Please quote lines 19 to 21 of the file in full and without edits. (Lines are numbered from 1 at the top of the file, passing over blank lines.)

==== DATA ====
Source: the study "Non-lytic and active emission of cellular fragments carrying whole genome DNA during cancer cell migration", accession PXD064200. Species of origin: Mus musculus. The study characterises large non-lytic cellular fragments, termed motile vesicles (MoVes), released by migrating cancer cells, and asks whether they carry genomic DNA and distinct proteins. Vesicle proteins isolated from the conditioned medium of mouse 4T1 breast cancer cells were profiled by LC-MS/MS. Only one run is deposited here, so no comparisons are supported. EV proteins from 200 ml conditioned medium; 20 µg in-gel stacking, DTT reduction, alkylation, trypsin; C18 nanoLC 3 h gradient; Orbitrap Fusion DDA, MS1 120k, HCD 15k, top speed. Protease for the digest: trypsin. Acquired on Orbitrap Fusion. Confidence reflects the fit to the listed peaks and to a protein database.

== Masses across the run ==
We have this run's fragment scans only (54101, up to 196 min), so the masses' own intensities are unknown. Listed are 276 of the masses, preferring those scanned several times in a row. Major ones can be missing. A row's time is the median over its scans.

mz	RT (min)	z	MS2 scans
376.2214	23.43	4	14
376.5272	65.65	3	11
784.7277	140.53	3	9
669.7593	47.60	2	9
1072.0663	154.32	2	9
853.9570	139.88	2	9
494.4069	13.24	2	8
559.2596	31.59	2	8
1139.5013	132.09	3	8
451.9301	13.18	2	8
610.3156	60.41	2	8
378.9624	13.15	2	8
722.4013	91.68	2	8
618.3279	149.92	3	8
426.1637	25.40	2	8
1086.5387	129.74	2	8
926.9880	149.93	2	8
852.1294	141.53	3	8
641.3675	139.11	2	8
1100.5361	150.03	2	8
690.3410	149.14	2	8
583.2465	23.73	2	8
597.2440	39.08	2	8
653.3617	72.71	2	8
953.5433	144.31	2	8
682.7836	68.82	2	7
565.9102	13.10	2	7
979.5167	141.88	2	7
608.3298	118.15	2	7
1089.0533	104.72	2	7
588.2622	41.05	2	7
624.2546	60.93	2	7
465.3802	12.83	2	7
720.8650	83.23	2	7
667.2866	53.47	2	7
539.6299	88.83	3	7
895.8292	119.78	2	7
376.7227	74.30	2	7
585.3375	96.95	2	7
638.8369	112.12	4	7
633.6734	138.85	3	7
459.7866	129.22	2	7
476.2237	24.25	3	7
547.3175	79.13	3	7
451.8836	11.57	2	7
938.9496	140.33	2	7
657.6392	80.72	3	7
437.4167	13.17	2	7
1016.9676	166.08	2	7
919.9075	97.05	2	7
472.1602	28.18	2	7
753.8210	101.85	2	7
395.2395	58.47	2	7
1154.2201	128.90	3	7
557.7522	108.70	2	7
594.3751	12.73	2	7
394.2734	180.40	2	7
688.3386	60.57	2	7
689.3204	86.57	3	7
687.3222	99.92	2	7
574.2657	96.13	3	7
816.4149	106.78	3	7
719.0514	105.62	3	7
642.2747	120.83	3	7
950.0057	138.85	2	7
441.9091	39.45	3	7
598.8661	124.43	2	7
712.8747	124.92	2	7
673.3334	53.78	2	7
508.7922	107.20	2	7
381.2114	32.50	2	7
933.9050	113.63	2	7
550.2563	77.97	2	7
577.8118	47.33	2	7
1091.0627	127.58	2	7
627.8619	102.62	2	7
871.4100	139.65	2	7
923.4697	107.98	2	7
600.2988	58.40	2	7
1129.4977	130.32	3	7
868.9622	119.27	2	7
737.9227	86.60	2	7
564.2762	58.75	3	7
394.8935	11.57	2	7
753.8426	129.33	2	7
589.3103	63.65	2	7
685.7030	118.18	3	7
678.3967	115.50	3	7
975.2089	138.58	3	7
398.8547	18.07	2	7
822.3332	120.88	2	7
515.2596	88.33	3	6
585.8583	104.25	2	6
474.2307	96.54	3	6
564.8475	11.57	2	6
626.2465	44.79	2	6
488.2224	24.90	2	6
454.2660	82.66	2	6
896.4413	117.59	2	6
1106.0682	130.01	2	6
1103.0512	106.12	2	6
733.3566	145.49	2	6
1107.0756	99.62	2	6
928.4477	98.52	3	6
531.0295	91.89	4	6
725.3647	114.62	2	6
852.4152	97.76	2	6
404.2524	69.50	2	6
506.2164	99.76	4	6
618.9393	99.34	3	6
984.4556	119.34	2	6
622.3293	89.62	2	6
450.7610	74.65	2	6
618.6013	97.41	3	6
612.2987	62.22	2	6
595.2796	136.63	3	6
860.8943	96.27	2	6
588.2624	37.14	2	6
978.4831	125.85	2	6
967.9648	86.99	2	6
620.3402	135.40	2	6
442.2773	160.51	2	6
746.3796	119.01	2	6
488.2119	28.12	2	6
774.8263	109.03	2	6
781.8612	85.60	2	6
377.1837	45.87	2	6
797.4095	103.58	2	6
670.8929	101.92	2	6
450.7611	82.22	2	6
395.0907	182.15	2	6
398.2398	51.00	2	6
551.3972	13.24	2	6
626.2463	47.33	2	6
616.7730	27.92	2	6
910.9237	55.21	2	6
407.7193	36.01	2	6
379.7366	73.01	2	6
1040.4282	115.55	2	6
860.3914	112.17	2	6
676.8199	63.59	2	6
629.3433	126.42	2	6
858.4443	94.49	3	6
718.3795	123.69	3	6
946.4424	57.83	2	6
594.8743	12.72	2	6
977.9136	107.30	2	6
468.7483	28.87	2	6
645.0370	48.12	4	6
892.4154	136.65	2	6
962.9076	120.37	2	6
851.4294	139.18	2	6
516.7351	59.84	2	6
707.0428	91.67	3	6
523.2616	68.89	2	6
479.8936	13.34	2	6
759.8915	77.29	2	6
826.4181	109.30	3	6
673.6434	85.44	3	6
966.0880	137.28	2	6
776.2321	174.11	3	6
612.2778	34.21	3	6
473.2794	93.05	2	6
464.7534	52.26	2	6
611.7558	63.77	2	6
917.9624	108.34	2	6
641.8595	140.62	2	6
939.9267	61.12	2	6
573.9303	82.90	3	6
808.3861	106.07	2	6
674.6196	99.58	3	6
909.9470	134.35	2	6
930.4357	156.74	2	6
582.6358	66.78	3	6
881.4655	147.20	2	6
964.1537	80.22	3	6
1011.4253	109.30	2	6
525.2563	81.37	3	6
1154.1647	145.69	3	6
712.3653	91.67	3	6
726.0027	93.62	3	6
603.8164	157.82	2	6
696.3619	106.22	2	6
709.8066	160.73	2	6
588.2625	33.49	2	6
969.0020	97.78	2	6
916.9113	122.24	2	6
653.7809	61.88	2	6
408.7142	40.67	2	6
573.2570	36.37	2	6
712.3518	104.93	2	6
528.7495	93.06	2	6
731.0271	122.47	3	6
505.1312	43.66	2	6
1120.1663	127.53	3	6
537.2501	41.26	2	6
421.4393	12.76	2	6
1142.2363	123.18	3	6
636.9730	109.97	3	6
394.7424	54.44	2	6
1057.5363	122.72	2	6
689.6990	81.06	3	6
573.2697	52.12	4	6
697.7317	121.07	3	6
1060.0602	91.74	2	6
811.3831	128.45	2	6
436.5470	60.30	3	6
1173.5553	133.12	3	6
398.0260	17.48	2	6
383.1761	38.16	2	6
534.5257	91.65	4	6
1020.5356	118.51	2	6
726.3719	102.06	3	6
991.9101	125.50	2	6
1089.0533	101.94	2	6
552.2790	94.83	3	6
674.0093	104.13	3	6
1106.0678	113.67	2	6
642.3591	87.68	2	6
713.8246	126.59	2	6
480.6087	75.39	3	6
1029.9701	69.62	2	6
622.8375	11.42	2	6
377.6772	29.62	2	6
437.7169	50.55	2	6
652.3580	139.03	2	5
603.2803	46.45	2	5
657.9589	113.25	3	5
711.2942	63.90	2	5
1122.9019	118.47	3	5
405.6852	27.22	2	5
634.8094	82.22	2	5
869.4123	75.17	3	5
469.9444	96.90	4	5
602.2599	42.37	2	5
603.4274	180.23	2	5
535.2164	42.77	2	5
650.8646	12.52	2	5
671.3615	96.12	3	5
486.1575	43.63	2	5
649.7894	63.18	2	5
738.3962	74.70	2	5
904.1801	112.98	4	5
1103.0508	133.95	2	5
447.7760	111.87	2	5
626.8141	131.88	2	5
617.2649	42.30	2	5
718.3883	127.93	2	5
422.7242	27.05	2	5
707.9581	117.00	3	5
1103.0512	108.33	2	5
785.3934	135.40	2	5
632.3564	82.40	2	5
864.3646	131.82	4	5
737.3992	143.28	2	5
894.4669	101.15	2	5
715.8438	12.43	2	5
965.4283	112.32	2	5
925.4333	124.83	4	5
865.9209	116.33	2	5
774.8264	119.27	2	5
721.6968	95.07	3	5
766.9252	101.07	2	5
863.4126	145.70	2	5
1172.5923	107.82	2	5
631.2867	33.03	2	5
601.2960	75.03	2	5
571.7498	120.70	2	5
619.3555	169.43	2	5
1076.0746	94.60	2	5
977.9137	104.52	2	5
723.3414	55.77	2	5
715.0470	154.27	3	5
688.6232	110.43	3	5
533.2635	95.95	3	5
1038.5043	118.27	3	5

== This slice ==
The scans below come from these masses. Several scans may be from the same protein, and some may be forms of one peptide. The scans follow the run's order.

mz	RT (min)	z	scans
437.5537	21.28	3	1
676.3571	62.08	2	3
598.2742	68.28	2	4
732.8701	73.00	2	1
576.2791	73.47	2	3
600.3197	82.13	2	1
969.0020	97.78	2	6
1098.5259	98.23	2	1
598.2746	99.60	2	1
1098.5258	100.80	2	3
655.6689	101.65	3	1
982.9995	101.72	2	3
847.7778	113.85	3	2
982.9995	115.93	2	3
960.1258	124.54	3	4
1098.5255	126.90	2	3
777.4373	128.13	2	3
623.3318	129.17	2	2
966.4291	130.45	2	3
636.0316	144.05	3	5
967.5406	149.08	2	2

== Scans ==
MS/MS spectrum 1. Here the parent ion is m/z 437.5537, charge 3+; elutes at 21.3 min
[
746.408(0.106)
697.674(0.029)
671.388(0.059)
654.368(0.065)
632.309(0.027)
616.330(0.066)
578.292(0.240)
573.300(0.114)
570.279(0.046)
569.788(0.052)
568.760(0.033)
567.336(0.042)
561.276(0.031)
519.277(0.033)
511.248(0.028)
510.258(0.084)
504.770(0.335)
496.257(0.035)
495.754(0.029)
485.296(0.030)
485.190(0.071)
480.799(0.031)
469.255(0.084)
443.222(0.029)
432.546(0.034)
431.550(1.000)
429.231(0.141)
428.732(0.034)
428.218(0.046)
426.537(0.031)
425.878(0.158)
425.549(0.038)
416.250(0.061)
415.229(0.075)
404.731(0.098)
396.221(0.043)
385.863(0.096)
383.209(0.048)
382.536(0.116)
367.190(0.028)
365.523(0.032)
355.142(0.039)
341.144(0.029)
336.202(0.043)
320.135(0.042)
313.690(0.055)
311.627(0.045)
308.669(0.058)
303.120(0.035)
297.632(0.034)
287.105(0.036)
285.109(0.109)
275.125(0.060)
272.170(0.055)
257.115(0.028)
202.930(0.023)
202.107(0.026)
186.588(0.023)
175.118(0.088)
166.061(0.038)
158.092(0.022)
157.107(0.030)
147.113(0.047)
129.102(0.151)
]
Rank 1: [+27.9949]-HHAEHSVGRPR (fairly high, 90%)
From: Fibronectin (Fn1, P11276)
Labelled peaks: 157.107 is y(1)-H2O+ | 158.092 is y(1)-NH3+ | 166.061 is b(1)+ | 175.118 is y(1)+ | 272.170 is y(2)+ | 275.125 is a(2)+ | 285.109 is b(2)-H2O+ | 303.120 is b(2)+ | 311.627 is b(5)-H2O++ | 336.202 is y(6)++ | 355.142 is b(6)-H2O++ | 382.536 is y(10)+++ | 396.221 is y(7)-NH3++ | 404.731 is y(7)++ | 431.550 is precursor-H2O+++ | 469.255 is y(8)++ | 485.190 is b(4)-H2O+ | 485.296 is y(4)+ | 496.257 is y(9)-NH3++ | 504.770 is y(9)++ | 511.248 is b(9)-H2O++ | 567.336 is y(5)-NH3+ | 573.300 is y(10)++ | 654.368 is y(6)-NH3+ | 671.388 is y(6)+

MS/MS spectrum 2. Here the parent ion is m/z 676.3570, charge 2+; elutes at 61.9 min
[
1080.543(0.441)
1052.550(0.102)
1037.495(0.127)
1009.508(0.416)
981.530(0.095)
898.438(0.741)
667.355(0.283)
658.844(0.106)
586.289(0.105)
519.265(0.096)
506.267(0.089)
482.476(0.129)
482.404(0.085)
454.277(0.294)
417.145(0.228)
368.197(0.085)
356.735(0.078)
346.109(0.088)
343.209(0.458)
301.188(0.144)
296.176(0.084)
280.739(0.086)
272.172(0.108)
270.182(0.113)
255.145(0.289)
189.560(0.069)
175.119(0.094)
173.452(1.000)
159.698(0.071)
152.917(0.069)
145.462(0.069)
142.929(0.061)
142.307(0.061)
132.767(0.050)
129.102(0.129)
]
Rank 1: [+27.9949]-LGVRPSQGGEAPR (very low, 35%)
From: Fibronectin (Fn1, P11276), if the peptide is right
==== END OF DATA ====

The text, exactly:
426.1637	25.40	2	8
1086.5387	129.74	2	8
926.9880	149.93	2	8